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How do you actually retain math conceptual understanding?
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Repetition. Once you stop using it it slowly oozes out of your brain.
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My dude there is no stopping it. You WILL lose it if you dont use it. It definitely WILL be fuzzy unless you keep repeating it over and over and over. Anyone who says otherwise is high on copium.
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I forget lots of things. But at this point, I know where I need to start looking if I need to (re-)learn or review something, and I am confident that I have the skills to re-learn anything I've forgotten. It's totally normal to have to go back sometimes.

To add to your list, I would say that doing problems, lots and lots of problems, is a great way to really understand and learn the concepts you are working with. Try to make sure you understand all the proofs and fill in any details for yourself that textbook authors have left out. Read different textbooks and watch videos about the subject to get different ways of looking at things. Talk about it with your friends/classmates, professors, or strangers on the internet. Also think about why these concepts were ever defined in the first place, understand the motivation behind it.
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An advice I keep giving people but I rarely follow myself is to write down things in your own terms. Like really let loose and dont try to be elegant or concise or even too organized. Explain to yourself the concept you just got many times be redundant draw very clear pictures with lots of comments as if you were talking to yourself. I cannot count the number of times I go back to my notes and I find some cryptic one line that at the moment I thought was enough to summarize many hours of struggle.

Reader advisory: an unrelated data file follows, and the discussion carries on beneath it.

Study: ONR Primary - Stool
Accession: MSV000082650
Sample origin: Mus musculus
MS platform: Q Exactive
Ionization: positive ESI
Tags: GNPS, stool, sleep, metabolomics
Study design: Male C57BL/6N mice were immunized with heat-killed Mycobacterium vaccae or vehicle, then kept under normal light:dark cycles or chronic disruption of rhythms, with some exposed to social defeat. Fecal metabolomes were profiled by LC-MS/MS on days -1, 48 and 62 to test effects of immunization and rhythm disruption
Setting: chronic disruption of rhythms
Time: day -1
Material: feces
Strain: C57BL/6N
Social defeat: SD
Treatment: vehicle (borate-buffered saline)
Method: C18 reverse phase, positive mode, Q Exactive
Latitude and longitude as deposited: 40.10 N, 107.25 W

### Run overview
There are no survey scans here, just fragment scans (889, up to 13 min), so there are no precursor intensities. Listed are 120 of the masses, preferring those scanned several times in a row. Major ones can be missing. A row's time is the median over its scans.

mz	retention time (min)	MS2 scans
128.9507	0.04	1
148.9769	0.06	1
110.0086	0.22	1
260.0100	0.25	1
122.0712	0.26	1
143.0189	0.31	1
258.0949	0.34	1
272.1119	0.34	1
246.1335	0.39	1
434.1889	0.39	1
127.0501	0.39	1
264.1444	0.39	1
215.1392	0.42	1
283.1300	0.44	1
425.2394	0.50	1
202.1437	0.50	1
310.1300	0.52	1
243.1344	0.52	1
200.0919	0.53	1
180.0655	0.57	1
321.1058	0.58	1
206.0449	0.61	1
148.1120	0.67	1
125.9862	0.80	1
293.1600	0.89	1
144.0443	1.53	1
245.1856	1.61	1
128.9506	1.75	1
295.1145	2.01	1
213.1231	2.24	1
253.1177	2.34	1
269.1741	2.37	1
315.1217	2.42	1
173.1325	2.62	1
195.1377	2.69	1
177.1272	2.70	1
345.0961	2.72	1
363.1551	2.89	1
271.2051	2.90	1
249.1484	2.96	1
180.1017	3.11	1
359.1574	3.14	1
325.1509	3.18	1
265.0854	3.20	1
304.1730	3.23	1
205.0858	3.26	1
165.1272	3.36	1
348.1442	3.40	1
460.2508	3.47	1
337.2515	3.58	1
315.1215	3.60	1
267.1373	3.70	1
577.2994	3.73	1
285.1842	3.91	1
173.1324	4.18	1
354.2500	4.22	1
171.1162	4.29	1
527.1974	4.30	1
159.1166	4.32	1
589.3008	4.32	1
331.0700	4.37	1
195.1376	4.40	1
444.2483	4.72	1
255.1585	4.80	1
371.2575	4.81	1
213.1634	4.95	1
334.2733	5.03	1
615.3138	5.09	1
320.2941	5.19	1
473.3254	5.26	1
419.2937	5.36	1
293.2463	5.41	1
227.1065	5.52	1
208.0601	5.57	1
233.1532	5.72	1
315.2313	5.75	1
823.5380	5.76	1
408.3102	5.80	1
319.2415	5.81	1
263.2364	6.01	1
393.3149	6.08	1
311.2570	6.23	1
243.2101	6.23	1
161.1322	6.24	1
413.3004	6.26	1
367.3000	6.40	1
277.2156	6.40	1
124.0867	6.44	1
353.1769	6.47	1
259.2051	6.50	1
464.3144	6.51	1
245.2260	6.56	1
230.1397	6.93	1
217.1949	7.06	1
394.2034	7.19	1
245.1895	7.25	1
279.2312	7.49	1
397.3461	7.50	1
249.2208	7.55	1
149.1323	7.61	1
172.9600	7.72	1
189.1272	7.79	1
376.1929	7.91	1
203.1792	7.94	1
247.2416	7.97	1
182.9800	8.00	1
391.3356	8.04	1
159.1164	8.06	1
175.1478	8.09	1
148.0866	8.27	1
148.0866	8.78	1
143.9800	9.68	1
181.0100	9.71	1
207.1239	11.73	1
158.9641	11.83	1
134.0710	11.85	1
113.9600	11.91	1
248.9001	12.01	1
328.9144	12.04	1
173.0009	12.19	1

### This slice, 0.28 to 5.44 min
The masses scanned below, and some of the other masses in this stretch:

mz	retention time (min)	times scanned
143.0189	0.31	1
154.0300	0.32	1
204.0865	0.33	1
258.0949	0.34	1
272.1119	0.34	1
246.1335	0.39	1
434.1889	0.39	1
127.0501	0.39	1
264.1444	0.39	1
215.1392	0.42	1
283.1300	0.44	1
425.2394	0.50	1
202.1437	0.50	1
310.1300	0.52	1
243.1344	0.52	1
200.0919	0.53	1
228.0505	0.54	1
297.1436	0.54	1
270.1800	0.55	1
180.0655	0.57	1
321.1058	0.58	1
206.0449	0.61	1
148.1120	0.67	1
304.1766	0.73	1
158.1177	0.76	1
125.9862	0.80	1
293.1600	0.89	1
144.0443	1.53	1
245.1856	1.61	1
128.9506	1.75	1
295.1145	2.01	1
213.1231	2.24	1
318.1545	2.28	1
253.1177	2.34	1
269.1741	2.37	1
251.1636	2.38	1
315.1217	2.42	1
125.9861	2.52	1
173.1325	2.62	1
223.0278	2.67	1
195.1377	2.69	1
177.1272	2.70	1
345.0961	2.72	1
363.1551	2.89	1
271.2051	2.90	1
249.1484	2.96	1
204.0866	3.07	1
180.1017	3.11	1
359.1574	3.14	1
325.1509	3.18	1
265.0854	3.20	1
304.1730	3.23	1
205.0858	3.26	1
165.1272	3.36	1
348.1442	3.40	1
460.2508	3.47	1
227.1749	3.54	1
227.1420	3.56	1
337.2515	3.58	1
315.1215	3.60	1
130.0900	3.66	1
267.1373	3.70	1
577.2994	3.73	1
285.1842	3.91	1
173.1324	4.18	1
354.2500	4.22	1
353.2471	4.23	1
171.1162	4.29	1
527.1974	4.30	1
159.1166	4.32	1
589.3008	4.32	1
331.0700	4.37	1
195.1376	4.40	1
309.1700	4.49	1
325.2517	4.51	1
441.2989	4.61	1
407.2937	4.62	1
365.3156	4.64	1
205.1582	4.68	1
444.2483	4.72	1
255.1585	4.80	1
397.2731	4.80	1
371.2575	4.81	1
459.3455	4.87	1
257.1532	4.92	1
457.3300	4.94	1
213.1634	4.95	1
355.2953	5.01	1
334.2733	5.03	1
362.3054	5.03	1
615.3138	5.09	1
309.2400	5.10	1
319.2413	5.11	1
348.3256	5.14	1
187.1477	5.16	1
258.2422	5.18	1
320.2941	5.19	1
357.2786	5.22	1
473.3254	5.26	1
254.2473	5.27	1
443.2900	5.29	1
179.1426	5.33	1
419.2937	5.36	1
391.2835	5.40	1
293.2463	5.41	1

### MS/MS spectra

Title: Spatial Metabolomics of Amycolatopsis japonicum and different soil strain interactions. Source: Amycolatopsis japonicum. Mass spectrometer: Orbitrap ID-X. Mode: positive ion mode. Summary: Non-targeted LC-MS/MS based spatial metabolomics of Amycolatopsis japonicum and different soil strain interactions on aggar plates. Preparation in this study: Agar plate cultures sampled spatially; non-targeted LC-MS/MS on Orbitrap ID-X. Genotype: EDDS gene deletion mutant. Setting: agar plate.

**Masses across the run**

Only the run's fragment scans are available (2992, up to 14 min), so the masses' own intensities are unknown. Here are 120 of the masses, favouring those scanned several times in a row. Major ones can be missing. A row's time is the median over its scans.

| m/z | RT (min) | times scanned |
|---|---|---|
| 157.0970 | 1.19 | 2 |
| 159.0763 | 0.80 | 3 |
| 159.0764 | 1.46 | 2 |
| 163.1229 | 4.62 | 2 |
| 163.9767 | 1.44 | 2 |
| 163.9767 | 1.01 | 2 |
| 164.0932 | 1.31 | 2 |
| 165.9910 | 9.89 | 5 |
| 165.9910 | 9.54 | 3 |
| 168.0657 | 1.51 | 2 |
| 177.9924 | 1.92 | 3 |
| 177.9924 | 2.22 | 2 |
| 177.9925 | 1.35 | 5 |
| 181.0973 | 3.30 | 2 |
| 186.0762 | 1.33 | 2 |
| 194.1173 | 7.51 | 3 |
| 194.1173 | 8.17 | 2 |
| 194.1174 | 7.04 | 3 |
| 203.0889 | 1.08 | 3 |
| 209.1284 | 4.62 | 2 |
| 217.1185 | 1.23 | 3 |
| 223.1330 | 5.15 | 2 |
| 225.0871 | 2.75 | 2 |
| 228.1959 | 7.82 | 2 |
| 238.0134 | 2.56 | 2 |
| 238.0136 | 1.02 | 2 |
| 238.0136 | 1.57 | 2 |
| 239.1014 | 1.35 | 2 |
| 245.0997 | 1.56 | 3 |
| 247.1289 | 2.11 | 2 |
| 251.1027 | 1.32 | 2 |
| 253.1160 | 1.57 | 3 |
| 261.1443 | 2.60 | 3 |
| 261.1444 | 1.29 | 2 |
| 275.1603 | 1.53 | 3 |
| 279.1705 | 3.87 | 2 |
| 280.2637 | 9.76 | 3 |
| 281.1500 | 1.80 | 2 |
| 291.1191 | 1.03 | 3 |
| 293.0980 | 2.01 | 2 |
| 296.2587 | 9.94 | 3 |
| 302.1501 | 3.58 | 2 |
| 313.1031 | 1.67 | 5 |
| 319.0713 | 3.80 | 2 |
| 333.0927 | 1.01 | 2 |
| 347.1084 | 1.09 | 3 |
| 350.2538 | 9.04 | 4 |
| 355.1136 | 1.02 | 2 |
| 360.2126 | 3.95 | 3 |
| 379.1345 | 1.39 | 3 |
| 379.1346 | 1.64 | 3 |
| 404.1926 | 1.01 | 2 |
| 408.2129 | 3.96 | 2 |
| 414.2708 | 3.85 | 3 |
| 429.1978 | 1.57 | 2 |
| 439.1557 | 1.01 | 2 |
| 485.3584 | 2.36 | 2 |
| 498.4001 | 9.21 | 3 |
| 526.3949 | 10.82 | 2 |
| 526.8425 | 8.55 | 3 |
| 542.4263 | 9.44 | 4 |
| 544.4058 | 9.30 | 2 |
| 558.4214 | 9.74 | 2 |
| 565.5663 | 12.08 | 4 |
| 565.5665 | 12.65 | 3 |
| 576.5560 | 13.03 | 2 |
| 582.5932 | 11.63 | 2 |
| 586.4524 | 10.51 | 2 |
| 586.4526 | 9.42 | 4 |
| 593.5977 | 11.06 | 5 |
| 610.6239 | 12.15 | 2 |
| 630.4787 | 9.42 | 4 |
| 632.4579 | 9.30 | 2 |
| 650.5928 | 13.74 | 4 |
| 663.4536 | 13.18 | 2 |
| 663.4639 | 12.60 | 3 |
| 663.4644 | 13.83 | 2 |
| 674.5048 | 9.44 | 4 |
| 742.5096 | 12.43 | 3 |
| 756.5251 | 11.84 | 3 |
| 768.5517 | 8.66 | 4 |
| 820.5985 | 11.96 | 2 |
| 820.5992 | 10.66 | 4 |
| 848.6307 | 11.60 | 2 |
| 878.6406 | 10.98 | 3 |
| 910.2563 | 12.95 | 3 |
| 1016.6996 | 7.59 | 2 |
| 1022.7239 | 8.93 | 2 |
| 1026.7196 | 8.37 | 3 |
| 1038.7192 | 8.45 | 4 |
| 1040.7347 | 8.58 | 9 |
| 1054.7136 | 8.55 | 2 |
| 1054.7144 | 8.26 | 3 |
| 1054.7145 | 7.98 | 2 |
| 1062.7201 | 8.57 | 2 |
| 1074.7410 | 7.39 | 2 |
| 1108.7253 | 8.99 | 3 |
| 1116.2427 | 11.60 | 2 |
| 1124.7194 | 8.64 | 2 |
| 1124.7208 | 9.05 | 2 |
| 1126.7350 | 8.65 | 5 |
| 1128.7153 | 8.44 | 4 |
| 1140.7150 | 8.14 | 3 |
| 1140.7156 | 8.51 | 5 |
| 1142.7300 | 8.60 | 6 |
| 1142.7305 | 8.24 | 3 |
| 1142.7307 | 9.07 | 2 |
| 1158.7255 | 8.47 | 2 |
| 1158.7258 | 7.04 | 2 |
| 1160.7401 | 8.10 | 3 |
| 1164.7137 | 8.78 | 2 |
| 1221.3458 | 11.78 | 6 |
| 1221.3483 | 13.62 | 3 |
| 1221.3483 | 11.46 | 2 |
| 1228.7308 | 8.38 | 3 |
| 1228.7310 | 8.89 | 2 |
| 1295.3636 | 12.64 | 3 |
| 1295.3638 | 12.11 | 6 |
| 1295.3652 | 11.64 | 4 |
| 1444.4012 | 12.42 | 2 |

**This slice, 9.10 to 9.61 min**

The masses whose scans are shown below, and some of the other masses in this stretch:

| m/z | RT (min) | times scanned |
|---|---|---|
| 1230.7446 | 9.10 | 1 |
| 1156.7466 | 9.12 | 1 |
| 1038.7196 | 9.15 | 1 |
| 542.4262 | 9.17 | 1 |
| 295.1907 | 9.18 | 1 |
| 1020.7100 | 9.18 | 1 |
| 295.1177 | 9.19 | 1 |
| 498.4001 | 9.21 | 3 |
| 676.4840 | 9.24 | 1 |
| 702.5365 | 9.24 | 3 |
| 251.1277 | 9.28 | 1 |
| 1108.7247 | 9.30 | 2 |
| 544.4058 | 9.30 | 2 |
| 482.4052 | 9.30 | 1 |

I think you inevitably forget things when you dont use them often and thats fine, its just you need to figure out the key points to connect it all once again.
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If you intend to stay on the academic path, at some point you *will* have to specialize in one narrow area of research, to be able to make significant contributions to the field. That means you won't have time to go back and practise some of the things you did as an undergraduate, and those topics will be lost to you eventually.

But such is the way of things. There are just too many things for any one average person to know within mathematics today, and the amount of knowledge simply keeps growing.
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I use Anki.

It's not for everyone, but I have, among other types, cards asking me to prove things, especially important results. I think this is nice because it forces me to remember definitions and the gist of proof tricks and techniques as well as being able to make it all work. But ain't it mere memorization? To some degree, yes, inevitably so, but the best way to remember highly structured information such as mathematics is to understand it really well.